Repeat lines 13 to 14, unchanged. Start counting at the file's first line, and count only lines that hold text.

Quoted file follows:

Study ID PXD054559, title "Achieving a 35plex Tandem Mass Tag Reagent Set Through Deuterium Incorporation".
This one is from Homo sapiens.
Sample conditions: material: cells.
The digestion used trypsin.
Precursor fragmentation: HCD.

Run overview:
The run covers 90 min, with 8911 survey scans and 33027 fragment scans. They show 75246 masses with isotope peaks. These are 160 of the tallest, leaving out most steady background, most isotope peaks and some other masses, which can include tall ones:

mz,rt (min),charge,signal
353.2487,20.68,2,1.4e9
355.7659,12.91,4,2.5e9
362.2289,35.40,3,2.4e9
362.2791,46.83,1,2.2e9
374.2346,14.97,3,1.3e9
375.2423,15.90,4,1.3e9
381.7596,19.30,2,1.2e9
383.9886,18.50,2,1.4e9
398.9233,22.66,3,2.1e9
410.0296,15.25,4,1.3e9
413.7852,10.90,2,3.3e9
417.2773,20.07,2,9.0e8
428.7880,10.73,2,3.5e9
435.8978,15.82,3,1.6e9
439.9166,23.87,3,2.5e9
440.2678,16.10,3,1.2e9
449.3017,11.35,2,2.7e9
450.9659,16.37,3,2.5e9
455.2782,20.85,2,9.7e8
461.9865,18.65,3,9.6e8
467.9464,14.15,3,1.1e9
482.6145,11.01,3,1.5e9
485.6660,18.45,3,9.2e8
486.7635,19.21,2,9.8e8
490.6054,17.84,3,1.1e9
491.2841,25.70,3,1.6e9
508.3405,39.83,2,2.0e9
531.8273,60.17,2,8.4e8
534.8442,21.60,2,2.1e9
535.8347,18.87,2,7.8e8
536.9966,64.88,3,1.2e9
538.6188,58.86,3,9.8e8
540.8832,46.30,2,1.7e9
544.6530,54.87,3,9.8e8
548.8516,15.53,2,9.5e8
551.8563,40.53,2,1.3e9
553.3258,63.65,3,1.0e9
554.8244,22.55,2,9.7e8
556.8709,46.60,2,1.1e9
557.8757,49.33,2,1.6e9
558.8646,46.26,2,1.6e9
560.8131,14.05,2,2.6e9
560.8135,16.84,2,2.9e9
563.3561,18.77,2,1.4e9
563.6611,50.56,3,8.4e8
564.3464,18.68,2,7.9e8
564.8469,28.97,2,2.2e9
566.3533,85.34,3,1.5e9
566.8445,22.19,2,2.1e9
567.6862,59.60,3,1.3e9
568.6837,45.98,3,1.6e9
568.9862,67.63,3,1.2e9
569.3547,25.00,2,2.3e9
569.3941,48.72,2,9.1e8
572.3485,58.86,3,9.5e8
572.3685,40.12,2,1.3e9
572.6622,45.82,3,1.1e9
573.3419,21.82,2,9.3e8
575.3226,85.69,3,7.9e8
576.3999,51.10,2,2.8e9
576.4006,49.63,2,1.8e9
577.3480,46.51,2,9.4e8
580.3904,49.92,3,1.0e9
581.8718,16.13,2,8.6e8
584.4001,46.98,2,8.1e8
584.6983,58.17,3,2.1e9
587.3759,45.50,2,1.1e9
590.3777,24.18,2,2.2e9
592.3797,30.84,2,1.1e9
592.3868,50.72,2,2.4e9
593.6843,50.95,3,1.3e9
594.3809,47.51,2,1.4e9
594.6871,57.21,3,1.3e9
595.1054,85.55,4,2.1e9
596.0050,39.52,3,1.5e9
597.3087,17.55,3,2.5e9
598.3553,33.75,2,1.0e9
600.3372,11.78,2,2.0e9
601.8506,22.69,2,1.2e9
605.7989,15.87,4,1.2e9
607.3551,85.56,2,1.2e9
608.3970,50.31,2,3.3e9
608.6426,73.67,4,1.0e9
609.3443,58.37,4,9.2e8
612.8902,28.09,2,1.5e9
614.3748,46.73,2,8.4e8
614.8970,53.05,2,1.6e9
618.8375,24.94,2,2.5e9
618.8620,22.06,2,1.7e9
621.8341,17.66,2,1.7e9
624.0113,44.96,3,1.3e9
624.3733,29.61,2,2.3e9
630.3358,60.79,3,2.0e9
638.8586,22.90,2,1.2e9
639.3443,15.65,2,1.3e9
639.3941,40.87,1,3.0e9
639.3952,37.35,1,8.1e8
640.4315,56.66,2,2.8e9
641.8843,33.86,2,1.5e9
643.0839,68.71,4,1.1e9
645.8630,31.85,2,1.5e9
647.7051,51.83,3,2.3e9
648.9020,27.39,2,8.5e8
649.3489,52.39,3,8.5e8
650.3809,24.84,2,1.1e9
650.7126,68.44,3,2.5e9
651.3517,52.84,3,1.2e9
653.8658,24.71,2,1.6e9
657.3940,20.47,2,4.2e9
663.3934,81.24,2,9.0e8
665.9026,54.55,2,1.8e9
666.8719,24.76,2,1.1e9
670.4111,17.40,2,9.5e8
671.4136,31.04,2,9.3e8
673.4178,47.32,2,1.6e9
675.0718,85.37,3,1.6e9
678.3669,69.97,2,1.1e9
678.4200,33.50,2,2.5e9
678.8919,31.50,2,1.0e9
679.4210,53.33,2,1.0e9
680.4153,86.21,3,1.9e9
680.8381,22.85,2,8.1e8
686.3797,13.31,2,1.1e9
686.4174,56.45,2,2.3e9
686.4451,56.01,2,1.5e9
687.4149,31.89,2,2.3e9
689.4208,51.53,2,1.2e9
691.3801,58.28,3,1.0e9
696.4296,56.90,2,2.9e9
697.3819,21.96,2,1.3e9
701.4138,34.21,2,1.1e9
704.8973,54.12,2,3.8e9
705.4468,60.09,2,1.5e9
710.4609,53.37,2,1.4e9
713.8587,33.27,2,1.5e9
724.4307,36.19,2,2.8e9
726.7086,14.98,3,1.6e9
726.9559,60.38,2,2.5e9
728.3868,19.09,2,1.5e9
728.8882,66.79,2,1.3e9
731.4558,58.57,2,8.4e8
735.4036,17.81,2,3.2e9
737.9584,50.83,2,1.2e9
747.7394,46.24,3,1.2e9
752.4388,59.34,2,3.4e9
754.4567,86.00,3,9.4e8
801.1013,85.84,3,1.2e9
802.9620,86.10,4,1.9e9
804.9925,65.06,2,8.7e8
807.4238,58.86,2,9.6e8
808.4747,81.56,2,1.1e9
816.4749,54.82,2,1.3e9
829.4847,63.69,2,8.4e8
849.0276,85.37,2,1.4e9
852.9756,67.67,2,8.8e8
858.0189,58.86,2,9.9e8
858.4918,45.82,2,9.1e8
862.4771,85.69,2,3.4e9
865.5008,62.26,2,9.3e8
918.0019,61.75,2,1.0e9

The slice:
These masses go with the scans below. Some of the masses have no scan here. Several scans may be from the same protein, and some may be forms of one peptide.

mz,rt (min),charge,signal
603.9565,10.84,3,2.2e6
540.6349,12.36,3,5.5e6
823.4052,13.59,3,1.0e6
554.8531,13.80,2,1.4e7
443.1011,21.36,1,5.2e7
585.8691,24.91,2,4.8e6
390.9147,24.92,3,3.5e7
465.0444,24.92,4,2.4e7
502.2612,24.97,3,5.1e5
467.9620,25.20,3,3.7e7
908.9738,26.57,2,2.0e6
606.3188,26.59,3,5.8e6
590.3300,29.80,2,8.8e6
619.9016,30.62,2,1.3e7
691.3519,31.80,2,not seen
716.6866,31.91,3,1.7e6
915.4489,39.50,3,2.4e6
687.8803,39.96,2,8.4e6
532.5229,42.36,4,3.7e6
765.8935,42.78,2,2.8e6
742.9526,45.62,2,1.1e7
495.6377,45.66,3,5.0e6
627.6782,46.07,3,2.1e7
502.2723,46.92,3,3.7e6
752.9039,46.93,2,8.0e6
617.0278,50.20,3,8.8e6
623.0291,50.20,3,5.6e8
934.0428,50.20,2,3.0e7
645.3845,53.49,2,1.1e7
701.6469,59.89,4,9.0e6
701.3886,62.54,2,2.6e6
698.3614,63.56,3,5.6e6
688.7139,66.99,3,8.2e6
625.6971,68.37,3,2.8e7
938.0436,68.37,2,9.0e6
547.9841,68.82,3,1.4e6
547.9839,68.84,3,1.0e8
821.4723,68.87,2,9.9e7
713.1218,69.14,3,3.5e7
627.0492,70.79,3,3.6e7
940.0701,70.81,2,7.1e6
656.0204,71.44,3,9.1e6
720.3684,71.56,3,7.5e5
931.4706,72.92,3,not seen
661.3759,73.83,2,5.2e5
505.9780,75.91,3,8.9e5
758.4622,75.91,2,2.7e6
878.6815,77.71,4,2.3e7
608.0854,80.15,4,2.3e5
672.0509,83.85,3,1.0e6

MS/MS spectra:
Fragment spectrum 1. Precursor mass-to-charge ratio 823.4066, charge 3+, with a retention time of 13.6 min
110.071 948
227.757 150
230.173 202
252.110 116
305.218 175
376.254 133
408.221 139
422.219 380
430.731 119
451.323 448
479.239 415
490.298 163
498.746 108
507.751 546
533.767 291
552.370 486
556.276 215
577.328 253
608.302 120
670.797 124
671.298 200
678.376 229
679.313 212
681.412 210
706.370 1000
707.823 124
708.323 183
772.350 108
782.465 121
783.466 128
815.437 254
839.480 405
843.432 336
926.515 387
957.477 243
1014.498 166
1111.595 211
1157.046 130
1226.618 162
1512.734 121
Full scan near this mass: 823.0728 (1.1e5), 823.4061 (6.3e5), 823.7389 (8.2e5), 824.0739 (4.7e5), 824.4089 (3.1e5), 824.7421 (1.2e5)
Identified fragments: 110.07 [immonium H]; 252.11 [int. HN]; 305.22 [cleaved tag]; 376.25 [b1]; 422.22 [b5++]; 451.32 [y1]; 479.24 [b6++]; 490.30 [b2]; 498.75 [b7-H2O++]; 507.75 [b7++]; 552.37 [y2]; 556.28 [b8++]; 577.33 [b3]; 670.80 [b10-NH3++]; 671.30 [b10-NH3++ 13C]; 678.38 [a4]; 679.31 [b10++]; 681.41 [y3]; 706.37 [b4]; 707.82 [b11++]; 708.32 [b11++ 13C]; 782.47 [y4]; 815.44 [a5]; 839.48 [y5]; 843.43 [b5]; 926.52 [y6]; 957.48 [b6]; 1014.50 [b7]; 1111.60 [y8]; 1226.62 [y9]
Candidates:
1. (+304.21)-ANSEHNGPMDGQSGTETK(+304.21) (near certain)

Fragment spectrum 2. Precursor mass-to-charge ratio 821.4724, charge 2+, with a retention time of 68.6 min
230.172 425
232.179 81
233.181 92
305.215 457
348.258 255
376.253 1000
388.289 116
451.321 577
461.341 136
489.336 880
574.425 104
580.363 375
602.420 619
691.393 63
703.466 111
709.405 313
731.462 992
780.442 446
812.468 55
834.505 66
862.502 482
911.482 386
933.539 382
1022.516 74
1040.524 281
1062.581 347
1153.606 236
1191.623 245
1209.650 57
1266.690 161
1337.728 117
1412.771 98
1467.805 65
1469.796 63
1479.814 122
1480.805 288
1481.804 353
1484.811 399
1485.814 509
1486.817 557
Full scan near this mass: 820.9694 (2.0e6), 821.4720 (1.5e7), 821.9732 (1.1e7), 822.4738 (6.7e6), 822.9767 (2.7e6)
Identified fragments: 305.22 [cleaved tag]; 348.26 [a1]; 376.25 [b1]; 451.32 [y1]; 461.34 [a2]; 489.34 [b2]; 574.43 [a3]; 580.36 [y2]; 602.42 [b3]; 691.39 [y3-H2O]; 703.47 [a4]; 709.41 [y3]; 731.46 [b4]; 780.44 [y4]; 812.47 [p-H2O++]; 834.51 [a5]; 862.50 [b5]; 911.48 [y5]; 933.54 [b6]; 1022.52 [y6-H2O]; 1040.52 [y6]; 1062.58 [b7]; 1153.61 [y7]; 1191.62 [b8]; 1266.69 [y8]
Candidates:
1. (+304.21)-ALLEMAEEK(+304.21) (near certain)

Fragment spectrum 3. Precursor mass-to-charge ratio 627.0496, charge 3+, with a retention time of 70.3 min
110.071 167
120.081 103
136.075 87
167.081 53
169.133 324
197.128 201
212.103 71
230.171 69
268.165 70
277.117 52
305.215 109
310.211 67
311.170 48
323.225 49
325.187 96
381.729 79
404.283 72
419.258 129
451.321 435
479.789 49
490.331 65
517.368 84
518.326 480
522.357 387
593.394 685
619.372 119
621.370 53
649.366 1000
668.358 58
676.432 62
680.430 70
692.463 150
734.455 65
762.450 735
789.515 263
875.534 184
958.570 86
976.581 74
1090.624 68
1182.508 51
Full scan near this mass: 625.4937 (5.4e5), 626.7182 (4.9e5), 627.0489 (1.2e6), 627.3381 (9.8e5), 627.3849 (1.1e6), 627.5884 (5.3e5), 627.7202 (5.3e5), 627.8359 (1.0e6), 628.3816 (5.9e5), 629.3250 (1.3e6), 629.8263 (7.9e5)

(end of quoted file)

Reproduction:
374.2346,14.97,3,1.3e9
375.2423,15.90,4,1.3e9